Existing ‘comfort’ saddles are compromised, they lack the necessary form and function to support the human body appropriately, so movement is restricted by adding width, adding chaffing, and nerve compression. The supported area of conventional ‘comfort’ seats is little better than with a conventional sports seat.
“The design priority wasn’t for a perception of comfort – ‘softness’ – instead, to provide an absence of what causes discomfort, lower peak pressure, evenly distributed over a far larger area, and none in the pudendal, soft-zone.
The problem needed turning round, to provide maximum support, with no loss of motion.
I contacted BBC Tomorrow’s World, who then had an open innovations programme, I was advised not to go public with a design wich, they thought, had commercial potential, until a patent was at least applied for. This I would have done differently.
Several years were spent on patents and talking to innovation investors, NESTA, about prototype market trials, this seemed a great cost for rough prototypes – just for a day’s feedback at a shiny venue – for what you may learn, from a few events.
My brother, Paul (actually a businessman), and I were obliged to form a limited company as part of NESTA negotiations.
We decided to go ahead with product development, for manufacture and open, public trials – based on a real product – and trust to real-world feedback.
This was achieved with assistance from many friends, riders and manufacturing experts, likes DuPont, and Velo, Taiwan. Due to relative cost, and location, we were recommended Protomould by Edinburgh Business Gateway, and met Bill Scott in Fife. It was clear he was perfect to work closely with, and make final tooling, for an initial production run.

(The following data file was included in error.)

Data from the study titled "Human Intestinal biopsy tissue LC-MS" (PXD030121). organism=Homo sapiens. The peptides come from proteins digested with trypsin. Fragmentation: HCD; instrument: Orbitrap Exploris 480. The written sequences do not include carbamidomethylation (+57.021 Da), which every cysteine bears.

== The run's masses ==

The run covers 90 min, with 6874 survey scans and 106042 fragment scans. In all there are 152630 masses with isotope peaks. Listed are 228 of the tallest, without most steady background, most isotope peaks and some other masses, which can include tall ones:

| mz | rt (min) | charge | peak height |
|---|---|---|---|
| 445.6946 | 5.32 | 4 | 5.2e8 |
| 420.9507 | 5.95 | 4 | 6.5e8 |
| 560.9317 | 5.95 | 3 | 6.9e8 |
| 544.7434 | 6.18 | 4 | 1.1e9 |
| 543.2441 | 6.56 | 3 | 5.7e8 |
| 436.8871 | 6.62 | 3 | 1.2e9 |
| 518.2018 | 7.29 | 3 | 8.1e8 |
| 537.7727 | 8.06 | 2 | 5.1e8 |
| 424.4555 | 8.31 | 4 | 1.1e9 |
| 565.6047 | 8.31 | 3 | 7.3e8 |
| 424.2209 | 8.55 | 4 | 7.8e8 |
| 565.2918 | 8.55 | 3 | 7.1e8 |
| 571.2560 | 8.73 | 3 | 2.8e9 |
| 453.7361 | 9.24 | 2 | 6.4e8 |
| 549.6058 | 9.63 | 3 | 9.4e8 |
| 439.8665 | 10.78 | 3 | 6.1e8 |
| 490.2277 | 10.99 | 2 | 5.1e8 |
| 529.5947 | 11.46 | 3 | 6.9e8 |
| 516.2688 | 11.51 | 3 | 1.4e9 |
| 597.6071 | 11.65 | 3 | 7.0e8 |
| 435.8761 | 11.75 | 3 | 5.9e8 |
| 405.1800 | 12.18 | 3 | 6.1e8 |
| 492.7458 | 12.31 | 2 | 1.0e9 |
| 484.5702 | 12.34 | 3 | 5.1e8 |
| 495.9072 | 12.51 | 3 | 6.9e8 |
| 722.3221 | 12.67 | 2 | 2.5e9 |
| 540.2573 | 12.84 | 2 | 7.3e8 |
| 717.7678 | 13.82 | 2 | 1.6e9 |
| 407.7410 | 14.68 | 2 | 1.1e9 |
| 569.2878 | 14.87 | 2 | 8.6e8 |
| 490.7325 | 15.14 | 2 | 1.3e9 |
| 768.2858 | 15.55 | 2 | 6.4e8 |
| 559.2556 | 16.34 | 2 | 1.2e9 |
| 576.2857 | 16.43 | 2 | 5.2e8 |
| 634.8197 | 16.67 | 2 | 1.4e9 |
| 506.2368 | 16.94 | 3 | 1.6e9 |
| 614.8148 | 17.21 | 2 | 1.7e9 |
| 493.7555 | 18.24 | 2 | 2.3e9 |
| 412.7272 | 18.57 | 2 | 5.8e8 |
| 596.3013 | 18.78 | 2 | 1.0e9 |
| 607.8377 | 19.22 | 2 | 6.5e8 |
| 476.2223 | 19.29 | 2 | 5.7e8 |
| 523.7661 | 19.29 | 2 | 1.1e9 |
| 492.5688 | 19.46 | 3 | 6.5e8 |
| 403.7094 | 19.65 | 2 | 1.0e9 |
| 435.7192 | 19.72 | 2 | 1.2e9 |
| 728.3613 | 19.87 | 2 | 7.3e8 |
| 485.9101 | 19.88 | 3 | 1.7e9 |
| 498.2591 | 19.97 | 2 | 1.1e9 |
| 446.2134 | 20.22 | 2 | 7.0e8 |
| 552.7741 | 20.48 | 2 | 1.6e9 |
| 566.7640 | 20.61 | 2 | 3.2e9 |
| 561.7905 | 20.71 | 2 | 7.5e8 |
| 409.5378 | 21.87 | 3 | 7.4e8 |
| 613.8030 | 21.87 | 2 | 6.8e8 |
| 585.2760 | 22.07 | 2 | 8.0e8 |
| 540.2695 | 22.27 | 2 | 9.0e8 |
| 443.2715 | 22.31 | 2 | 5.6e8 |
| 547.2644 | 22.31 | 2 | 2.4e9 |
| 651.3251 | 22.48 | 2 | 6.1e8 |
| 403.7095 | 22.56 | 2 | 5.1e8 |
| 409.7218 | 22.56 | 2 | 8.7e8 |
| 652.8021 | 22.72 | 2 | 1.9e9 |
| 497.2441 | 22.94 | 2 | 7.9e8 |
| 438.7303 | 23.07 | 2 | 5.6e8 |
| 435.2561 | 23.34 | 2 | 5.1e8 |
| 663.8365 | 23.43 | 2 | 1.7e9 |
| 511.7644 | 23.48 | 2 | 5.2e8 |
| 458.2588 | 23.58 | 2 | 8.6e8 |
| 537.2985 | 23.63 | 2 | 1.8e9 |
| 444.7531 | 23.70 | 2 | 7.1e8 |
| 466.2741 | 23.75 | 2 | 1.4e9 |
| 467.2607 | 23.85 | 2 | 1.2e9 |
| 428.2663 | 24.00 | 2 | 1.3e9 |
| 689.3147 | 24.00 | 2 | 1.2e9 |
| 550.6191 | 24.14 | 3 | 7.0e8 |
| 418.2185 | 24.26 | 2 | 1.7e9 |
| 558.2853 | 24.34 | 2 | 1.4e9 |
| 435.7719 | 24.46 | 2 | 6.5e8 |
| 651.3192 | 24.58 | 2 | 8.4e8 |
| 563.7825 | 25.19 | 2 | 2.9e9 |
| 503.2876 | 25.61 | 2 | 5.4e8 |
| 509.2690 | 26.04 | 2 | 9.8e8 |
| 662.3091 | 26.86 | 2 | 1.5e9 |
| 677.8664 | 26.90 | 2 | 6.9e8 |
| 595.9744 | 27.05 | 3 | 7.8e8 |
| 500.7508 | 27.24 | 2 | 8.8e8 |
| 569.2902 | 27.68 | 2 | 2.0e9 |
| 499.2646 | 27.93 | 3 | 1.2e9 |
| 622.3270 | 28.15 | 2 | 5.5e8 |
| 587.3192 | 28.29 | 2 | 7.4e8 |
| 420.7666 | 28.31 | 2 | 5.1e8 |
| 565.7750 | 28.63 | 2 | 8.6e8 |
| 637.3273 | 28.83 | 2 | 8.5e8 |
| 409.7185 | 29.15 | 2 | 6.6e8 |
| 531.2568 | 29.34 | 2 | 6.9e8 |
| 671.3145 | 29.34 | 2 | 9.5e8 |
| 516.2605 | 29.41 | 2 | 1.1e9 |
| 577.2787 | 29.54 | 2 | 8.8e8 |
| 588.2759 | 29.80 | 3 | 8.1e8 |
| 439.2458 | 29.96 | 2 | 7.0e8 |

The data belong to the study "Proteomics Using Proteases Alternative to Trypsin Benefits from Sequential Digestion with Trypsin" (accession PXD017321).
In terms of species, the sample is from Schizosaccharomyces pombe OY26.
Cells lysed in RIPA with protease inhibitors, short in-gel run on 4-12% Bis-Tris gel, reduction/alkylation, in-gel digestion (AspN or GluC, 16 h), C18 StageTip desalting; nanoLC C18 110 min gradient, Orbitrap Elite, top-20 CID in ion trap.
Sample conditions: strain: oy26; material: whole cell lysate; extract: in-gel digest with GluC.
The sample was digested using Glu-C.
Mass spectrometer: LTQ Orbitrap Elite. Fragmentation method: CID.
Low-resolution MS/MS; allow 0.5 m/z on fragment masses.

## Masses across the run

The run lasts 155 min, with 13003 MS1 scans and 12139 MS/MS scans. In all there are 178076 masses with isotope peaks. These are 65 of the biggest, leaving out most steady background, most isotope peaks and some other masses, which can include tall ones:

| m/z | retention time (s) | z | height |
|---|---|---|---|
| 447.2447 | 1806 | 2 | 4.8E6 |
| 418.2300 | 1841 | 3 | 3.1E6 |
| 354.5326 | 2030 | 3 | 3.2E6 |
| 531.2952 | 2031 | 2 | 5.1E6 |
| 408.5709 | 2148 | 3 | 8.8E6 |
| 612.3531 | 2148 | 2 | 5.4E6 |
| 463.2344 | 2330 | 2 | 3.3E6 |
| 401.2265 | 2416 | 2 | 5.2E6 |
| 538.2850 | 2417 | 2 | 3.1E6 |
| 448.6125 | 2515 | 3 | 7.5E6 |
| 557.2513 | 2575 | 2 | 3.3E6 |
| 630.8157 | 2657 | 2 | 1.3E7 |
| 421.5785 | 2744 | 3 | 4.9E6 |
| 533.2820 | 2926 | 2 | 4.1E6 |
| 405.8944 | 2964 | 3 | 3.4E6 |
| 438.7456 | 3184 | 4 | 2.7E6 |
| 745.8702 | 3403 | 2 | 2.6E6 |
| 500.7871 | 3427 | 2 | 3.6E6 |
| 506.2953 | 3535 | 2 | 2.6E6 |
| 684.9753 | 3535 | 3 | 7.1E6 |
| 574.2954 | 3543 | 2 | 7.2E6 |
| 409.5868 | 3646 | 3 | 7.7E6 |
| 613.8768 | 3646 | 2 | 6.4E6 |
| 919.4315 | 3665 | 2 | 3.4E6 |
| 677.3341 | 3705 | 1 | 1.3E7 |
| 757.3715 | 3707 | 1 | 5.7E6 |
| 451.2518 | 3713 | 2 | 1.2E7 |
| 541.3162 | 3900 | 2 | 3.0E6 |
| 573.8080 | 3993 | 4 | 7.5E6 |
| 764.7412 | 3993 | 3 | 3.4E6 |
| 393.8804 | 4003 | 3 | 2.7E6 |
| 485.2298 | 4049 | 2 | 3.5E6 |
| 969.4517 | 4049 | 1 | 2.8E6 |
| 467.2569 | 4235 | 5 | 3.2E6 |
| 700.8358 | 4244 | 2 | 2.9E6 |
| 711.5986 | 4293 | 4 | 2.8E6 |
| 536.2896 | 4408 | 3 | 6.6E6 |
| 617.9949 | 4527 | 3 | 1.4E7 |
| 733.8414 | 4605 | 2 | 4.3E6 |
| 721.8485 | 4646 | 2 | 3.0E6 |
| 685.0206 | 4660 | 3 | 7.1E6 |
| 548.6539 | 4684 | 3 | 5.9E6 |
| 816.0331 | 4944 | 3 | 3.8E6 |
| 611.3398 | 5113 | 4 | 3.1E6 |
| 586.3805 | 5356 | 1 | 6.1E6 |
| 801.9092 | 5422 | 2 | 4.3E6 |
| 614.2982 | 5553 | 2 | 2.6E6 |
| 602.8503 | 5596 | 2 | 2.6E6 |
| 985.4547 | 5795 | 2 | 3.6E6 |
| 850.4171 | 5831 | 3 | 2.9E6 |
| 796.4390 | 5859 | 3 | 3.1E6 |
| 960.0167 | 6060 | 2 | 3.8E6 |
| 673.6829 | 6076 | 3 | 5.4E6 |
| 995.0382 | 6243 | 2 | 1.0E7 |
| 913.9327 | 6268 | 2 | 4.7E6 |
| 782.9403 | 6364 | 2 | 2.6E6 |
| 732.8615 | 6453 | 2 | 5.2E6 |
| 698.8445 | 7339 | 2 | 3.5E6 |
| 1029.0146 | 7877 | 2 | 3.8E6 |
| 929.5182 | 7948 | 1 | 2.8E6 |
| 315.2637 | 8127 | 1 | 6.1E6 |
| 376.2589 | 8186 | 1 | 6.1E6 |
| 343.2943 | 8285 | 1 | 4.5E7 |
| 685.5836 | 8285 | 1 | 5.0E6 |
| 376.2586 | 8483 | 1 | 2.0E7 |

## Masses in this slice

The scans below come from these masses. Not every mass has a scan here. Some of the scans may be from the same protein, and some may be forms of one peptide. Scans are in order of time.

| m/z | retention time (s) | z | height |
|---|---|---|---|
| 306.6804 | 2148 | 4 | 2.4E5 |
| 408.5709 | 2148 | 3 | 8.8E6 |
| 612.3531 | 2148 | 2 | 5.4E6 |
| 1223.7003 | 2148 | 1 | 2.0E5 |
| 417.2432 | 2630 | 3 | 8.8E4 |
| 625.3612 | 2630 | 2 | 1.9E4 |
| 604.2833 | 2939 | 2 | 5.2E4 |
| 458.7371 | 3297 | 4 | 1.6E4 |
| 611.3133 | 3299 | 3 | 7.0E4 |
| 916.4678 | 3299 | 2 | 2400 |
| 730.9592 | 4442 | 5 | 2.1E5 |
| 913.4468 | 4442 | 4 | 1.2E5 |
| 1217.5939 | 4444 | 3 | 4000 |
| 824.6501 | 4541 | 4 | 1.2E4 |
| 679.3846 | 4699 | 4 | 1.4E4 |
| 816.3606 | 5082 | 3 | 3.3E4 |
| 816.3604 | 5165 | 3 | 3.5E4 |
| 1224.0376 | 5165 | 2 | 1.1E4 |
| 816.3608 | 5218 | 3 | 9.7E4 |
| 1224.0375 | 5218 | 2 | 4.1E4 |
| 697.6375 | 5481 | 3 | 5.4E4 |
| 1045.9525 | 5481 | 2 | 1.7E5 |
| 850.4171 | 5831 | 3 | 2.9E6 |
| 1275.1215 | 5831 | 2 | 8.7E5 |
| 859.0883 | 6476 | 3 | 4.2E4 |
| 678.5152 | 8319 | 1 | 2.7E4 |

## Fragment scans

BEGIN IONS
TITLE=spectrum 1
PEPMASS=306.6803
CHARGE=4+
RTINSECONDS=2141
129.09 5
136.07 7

This whole process took about eight years.”
During this time our homes paid for patents, and parents bravely stepped in to keep the family business indepenendant during proof-of-concept. Scary, really, but all involved were confident of the design after many, often expert, trials.
“What fed our motivation, was the contrast in experiences – and increasing evidence of damage caused by conventional nosed saddles – the feedback from early takers was quite something.
Conventional saddle design has barely changed from the very beginnings of the bicycle, the ability to support the human anatomy has become less, in real terms. I think we just changed that.” – Jonathan (Jon) Catling, designer
By far MANTA's most significant investors.
The MANTA design, and independant manufacture, is their legacy. They are missed.
We love cycling. Quite as perfect, as machines can be. Quote from Steve Jobs: “I read a study that measured the efficiency of locomotion for various species… the Condor used the least energy to move a kilometre. Humans came in with a rather less impressive showing, about a third of the way down the list. But then someone at Scientific American had the insight to test the efficiency for a man on a bicycle – a man on a bicycle blew the Condor away” – reasonably fit cyclists can ride about twice as far as a horse’s average 50miles/80km, in a day.
Each MANTA begins its travels crossing over to the mainland ¡Buen viaje!